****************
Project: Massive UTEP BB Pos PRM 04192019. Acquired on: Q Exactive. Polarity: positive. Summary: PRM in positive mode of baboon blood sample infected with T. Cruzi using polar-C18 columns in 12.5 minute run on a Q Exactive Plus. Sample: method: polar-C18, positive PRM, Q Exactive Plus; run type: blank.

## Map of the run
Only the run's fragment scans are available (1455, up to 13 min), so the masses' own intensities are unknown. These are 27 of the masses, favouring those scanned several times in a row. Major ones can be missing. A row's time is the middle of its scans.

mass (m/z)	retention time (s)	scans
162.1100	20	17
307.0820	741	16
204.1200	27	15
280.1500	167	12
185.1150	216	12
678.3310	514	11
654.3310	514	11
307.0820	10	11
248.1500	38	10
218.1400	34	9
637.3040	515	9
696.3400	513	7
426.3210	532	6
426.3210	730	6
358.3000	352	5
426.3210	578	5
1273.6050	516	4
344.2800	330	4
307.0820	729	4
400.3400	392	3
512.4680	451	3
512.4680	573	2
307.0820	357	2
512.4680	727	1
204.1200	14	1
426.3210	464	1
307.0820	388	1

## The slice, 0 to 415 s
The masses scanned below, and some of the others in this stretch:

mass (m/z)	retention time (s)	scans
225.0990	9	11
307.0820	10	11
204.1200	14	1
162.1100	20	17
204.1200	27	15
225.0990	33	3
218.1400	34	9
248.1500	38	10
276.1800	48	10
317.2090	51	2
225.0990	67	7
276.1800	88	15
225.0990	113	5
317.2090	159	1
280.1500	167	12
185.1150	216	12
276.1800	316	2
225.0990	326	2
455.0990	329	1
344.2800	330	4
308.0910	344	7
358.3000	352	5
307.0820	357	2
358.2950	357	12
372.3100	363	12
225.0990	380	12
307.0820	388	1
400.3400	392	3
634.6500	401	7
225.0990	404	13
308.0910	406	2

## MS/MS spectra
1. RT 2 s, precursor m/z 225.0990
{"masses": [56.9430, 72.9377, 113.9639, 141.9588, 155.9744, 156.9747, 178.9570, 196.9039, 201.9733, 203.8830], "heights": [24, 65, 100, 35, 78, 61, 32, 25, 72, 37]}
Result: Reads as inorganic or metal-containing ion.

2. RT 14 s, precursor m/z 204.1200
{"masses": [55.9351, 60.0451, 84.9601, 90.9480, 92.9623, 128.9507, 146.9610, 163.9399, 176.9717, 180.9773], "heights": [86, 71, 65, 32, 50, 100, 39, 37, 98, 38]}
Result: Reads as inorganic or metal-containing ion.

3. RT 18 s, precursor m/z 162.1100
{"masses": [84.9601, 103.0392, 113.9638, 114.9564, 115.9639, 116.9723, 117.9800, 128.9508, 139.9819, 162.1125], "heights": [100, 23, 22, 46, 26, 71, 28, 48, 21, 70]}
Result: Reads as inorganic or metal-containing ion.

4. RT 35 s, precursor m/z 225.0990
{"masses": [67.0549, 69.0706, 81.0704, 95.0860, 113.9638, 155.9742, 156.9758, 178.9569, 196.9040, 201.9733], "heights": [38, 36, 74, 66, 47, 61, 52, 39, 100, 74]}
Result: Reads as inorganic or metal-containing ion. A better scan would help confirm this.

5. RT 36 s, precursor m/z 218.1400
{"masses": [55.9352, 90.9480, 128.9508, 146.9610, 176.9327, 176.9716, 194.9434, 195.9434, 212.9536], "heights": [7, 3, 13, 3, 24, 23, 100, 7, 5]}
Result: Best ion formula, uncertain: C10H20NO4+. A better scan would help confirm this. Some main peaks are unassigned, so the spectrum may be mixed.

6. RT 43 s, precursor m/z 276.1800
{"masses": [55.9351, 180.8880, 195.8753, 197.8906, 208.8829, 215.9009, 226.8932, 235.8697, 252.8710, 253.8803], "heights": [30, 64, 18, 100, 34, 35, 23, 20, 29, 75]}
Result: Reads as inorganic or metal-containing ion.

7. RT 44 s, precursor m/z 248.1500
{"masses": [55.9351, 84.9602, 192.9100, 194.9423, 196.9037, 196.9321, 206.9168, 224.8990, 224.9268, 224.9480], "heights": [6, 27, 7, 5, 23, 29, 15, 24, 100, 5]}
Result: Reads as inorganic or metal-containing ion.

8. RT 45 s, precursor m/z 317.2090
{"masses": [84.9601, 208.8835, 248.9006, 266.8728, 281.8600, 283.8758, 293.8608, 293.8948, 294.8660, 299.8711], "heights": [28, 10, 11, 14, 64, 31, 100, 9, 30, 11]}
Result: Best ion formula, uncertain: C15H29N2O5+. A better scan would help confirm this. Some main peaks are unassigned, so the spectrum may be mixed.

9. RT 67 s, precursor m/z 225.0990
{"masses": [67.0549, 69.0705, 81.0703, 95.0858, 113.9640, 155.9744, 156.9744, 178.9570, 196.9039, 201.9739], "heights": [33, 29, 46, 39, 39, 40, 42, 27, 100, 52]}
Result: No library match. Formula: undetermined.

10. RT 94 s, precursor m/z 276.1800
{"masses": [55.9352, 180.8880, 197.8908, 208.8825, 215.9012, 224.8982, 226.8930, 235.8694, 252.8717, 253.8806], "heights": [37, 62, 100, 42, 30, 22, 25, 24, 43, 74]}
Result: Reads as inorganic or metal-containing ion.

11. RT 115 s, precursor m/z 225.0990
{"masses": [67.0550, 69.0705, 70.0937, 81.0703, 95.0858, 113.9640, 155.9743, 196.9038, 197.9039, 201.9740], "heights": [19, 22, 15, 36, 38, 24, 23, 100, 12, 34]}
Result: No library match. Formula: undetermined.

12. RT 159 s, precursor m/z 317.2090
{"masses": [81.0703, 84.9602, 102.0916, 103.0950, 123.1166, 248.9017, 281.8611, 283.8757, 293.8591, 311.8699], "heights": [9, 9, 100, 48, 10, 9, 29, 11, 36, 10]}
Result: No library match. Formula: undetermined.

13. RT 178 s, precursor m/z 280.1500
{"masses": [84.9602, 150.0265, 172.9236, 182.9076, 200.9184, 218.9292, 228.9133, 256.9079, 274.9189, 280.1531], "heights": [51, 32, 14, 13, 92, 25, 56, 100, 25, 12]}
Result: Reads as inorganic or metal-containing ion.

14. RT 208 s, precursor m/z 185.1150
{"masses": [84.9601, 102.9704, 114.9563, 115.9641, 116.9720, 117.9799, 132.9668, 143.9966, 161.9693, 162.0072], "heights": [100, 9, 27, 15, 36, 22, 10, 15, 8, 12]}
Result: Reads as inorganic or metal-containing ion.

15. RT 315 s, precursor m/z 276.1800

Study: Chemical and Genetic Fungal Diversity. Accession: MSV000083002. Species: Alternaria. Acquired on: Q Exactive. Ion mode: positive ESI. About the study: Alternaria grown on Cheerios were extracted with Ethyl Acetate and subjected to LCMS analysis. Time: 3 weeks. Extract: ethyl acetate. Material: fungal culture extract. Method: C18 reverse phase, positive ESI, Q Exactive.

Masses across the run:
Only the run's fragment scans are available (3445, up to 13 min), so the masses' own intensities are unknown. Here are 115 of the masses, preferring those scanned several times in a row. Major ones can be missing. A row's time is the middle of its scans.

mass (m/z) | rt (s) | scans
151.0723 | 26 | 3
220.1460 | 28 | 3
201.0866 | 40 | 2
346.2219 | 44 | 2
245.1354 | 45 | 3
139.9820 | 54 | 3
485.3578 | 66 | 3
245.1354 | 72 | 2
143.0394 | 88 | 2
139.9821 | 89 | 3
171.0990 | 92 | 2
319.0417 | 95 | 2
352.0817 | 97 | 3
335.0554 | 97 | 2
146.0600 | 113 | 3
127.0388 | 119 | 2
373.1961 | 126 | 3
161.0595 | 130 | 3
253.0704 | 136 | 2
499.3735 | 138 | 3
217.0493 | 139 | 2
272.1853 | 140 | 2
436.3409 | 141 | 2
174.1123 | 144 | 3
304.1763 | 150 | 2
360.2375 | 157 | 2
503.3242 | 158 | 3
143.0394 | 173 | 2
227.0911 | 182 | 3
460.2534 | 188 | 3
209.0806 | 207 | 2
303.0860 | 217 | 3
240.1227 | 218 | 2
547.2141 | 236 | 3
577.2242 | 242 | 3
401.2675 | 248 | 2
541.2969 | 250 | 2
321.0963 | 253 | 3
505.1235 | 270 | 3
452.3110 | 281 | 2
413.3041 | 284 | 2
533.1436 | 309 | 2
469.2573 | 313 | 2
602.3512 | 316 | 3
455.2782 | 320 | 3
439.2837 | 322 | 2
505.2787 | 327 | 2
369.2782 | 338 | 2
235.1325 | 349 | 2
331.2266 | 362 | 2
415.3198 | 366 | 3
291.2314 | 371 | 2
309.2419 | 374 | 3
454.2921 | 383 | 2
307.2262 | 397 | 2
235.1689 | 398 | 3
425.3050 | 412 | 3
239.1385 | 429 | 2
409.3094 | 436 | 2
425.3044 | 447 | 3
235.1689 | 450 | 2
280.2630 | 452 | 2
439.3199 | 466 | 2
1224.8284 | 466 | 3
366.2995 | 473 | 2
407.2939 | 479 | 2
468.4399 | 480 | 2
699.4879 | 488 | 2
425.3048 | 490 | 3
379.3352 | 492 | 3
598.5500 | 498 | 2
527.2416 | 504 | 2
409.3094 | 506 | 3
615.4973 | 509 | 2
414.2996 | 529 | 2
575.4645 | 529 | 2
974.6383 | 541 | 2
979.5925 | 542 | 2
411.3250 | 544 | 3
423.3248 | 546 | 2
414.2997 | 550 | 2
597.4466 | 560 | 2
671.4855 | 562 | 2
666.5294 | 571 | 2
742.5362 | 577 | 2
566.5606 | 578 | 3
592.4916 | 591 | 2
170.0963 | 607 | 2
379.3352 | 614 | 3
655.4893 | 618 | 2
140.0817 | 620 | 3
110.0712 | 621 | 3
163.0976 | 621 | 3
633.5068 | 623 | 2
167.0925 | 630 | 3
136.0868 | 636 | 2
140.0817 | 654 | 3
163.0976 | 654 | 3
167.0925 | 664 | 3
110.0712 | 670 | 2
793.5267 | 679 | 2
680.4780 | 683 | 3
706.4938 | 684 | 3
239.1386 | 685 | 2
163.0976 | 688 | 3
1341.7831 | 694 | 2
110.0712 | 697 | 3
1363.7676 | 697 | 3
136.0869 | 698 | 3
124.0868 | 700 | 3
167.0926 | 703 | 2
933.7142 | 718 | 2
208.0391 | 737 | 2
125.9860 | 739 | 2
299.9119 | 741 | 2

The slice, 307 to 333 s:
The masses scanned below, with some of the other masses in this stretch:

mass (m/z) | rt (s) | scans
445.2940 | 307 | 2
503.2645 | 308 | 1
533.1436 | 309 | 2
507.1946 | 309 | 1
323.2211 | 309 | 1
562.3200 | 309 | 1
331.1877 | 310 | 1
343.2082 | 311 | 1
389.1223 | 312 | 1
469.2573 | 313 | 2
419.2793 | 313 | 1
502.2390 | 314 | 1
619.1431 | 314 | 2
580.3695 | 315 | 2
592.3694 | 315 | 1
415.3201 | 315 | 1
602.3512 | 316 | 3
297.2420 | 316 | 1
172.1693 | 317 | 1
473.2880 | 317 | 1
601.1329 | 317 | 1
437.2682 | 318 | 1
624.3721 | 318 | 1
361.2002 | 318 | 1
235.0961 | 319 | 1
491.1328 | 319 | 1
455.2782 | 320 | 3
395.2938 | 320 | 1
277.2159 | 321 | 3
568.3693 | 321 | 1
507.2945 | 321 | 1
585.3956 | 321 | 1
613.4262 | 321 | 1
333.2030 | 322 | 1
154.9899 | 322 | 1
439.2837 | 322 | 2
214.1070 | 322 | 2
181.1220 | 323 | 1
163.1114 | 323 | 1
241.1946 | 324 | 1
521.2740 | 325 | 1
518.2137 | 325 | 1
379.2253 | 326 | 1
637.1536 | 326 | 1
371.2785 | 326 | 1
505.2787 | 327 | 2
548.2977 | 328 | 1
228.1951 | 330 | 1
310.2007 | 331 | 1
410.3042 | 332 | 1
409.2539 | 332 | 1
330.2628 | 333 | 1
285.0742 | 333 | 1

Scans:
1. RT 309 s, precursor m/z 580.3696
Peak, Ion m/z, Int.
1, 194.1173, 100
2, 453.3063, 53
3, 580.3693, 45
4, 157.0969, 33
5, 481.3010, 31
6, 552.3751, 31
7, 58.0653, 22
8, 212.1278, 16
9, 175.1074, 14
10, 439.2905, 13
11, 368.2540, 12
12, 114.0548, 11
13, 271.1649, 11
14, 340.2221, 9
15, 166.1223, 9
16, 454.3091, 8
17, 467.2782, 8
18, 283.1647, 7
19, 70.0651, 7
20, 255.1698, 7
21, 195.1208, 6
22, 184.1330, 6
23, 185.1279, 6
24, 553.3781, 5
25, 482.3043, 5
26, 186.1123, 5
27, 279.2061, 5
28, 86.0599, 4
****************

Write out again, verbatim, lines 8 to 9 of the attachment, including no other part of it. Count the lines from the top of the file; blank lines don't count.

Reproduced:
280.1500	167	12
185.1150	216	12